Germany’s Schäuble: Time Is Near to End Central Banks’ Easy-Money Policies

easy-money-policy

Finance Minister makes remarks amid growing criticism in Germany of European Central Bank

German Finance Minister Wolfgang Schäuble called on governments in Europe and the U.S. to encourage their central banks to gradually exit easy-money policies, in the strongest sign yet of Berlin’s growing impatience with the ultralow interest rates of the European Central Bank.

“There is a growing understanding that excessive liquidity has become more a cause than a solution to the problem,” Mr. Schäuble said, comparing the move away from easy-money policies to ending a drug addiction.

The unusually blunt comments from Chancellor Angela Merkel’s closest political ally come as the ECB has repeatedly ramped up its stimulus in recent months, seeking to support economic growth in the face of rising global headwinds and financial-market volatility.

While Mr. Schäuble’s opposition to the ECB’s monetary policy is well known, the veteran politician has voiced his criticism more openly lately, suggesting Berlin is growing impatient amid a mounting popular backlash against a policy that has depleted the returns on the savings of millions of Germans.

Government officials and central bankers are preparing to converge on Washington, D.C., next week for the Spring meetings of the International Monetary Fund, where they are expected to discuss policies to revive global growth.

Speaking in Kronberg near Frankfurt late Friday at a prize ceremony organized by a German economic think tank, Mr. Schäuble said he had just discussed central-bank policies with his U.S. counterpart, Treasury Secretary Jacob Lew.

“I just said to Jack Lew that you should encourage the Federal Reserve and we should encourage the European Central Bank and the Bank of England in a concerted action, to carefully but slowly exit,” Mr. Schäuble said. In the U.S., the Treasury secretary doesn’t have authority over the Federal Reserve, which is tasked with setting monetary policy.

The ECB has twice ramped up its €1.5 trillion stimulus since December, most recently in March, when it rolled out a series of rate cuts, cheap loans for banks and an acceleration of bond purchases. Top ECB officials have stressed in recent days that they are ready to do even more to support the bloc’s economy.

Meanwhile Federal Reserve officials have signaled that the U.S. central bank will raise rates only gradually until the global economy picks up steam, according to the minutes of their March policy meeting. Japan’s central bank stunned the markets in January by setting the country’s first negative interest rates.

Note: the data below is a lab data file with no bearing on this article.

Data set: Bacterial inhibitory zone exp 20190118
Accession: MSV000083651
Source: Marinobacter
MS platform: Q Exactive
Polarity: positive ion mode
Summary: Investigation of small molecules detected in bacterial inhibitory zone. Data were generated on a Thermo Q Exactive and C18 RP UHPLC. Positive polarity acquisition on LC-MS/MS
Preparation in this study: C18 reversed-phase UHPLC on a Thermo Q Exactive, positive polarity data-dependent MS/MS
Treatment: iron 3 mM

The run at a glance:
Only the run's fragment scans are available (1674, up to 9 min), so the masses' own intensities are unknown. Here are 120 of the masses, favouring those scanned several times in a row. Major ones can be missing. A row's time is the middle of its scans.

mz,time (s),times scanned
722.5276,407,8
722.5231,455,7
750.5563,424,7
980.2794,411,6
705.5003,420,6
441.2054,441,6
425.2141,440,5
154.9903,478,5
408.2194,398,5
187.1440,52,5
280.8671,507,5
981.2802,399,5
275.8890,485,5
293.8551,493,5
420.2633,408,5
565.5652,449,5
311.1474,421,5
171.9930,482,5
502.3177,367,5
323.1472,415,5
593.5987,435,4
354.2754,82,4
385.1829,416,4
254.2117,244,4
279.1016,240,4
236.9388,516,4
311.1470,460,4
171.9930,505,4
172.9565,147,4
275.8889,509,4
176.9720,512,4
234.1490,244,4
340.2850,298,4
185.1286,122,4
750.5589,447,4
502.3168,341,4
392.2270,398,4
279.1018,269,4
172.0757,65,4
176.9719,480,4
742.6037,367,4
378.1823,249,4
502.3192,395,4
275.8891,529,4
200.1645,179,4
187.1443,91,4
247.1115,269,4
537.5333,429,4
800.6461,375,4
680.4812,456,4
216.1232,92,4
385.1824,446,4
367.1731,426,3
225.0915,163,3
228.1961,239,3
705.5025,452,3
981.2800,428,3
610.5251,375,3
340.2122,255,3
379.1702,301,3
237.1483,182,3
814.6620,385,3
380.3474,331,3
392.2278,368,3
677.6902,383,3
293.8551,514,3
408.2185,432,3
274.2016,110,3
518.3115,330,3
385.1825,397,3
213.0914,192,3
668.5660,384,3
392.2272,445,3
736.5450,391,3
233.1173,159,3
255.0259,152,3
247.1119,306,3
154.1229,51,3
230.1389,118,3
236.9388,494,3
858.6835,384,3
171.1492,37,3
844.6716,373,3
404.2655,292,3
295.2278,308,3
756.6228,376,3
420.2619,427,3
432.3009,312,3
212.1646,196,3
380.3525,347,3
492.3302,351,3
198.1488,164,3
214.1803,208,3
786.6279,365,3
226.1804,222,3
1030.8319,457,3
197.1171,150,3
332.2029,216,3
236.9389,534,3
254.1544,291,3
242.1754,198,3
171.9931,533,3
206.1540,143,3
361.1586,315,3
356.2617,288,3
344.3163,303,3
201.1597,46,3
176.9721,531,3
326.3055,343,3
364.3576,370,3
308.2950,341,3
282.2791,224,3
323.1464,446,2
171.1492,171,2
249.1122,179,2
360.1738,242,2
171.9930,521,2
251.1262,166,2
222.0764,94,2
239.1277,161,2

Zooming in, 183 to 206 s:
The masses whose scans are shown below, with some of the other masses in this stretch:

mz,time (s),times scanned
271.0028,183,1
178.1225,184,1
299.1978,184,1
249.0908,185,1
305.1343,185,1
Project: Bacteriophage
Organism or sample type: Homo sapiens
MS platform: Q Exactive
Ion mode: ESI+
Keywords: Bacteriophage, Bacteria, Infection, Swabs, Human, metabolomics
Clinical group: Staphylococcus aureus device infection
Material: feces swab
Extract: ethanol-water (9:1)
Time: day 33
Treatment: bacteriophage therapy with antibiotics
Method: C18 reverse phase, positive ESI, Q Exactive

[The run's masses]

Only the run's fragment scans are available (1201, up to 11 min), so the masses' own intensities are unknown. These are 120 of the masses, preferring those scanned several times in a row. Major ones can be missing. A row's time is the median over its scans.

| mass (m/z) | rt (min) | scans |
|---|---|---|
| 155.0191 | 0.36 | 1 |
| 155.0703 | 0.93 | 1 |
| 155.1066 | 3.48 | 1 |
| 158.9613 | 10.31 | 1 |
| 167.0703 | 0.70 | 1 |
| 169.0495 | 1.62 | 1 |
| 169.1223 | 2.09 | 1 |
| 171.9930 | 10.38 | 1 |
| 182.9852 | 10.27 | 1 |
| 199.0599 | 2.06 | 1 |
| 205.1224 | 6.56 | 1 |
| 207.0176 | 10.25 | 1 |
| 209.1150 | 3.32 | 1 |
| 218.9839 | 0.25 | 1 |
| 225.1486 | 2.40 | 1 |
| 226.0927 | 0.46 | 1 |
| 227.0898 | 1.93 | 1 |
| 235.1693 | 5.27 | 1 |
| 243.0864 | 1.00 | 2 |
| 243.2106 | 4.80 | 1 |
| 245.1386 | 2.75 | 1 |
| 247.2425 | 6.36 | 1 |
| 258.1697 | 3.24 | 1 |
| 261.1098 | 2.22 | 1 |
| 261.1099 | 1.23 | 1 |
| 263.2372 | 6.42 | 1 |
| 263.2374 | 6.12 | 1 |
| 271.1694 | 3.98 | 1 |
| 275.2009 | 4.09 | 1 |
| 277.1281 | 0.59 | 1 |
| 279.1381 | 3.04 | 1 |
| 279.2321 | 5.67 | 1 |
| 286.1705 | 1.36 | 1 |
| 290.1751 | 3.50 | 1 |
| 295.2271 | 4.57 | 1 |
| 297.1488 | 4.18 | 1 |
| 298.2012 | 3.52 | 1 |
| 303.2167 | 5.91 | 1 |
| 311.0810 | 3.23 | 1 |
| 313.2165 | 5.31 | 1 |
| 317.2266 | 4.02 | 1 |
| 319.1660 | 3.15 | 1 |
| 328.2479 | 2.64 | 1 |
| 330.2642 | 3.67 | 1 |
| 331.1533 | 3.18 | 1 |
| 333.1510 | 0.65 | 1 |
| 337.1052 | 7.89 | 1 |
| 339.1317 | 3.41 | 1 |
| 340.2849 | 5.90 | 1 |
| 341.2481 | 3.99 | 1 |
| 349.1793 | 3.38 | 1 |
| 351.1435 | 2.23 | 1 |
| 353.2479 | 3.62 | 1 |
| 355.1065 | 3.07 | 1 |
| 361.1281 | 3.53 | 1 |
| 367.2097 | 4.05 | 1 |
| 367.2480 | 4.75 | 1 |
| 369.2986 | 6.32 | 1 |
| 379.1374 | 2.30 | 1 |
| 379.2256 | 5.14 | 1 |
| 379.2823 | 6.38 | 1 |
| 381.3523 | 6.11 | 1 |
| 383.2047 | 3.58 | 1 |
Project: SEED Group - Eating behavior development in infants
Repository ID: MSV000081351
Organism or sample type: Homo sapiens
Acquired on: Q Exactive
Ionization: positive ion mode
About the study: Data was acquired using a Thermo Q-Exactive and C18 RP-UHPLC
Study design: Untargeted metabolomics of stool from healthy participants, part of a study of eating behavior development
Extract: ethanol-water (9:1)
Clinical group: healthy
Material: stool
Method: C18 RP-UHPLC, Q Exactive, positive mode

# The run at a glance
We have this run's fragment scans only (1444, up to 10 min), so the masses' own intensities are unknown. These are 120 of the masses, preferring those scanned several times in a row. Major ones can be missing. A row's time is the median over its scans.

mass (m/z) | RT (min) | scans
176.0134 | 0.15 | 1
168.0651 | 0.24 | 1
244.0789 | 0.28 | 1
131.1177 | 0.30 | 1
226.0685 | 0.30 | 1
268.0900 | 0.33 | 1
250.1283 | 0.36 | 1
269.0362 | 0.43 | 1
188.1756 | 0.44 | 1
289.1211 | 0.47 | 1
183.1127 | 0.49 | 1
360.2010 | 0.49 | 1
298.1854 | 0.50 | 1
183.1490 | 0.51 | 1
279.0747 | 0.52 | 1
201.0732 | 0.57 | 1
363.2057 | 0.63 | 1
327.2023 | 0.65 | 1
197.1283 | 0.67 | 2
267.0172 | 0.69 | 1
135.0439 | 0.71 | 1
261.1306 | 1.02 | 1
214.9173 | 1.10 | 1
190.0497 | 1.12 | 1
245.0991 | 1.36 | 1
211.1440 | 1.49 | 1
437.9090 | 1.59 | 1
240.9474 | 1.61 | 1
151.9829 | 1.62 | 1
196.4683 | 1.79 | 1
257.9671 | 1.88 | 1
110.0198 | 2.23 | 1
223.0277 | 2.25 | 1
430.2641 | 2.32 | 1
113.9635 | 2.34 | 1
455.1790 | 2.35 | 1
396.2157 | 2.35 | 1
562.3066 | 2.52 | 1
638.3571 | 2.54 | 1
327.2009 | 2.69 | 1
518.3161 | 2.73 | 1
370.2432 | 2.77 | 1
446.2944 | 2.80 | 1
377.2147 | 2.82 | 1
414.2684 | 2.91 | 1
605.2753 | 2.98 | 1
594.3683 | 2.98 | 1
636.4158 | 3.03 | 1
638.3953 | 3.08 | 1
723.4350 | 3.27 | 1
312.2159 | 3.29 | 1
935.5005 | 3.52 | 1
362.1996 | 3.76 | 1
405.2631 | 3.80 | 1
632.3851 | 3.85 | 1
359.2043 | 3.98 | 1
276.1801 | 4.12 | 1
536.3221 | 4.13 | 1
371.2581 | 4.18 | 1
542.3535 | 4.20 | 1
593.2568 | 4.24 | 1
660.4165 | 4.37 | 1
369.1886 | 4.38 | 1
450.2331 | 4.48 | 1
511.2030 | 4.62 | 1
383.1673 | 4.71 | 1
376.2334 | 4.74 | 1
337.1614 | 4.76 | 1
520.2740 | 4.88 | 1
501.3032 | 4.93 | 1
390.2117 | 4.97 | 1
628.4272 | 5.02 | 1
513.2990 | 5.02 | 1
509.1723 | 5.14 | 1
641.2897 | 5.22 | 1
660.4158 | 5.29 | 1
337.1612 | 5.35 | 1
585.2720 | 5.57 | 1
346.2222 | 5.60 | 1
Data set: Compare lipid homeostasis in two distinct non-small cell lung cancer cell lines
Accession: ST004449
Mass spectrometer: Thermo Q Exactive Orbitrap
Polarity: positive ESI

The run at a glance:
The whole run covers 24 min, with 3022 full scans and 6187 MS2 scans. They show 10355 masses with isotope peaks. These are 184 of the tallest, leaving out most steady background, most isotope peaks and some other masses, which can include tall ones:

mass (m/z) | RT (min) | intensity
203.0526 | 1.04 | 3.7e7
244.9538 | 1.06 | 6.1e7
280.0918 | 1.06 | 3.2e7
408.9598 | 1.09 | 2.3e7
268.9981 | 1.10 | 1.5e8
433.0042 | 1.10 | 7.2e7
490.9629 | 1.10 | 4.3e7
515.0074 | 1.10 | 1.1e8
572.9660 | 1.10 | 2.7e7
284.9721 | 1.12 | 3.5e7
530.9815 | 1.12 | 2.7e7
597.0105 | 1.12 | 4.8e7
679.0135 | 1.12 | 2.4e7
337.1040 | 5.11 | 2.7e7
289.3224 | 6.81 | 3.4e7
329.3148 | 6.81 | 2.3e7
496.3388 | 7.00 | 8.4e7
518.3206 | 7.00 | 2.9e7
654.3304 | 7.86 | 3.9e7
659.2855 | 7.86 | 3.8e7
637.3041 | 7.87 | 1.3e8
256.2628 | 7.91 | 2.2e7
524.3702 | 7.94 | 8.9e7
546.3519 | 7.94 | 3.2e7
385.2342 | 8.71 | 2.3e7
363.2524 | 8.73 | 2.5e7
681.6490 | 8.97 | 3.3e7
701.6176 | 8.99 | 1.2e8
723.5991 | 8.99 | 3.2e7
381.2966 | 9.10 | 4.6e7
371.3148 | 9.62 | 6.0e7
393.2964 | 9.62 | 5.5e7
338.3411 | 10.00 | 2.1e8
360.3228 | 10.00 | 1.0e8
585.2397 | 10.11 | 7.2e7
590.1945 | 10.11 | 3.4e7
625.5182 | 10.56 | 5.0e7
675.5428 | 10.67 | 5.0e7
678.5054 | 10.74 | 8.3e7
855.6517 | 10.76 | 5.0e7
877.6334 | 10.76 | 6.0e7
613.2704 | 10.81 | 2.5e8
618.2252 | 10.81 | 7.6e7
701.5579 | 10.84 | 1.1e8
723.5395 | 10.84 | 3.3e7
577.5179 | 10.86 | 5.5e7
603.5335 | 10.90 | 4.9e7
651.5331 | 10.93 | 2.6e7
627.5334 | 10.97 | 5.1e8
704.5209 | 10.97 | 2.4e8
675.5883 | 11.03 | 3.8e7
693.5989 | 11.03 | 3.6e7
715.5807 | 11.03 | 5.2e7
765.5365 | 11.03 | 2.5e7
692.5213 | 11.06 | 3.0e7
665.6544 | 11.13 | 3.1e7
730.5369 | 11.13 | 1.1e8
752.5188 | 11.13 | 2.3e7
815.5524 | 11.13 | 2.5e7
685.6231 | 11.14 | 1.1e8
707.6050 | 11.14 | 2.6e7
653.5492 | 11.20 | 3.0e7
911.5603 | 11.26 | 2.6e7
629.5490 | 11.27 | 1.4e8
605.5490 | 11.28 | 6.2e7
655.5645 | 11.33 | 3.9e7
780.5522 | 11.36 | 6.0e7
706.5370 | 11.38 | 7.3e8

The ECB’s actions have faced growing criticism in Germany, where the economy and labor market are in robust health, but ultralow rates have hurt savers setting money aside for retirement.

Despite Germany’s insistence on central-bank independence, Mr. Schäuble has expressed growing concern about easy money policy in recent months. “I am not happy about low interest rates. I would prefer higher interest rates,” Mr. Schäuble said on Friday. He said he would meet ECB President Mario Draghi next week to discuss how to counter the growing criticism of ECB policies in Germany.

Jens Weidmann, who sits on the ECB’s governing council as president of Germany’s Bundesbank, opposed the ECB’s latest package of measures, which he has said went “too far.”

Mr. Schäuble also laid part of the blame for the rise of the populist Alternative for Germany at the ECB’s door. In state elections last month, the party made historic gains at the expense of Chancellor Merkel’s Christian Democrats and her coalition partners, the Social Democrats.

“I said to Mario Draghi…be very proud: you can attribute 50% of the results of a party that seems to be new and successful in Germany to the design of this [monetary] policy,” Mr. Schäuble said.

Peter Praet, the ECB’s top economist, hit back at the bank’s German critics on Thursday, arguing that its actions since June 2014 have “led to a substantial easing of financial conditions” that supported economic growth. Without them, eurozone inflation would have been around half a percentage point lower in 2016 and 2017 than the ECB currently forecasts, excluding the measures adopted last month, he said.

“[They say] money is worthless,” Mr. Praet said of the ECB’s German critics. “Thank you very much, give it to me if it is worthless.”

One major concern in Berlin is the recent debate about helicopter money, an extreme form of stimulus that involves direct distribution of money by central banks to the public. The concept has risen to prominence in recent months as central banks across advanced economies seek new ways to drive up stubbornly low inflation and convince investors they haven’t run out of policy ideas.

Mr. Draghi said last month that helicopter money was “a very interesting concept,” but his top officials have since sought to pour cold water on the idea.

“We are not considering anything of that sort,” ECB Vice President Vítor Constâncio told a committee of European lawmakers on Thursday.

German magazine Der Spiegel on Saturday cited unnamed finance ministry officials as saying that the government would consider legal action against the ECB if it adopted helicopter money.

A finance ministry spokesman said Saturday that the central bank was independent in its decisions, but that such “independence only exists within the limits of its legally given mandate.”

“It’s not true that the government is examining legal moves,” the spokesman said.

Souce: WSJ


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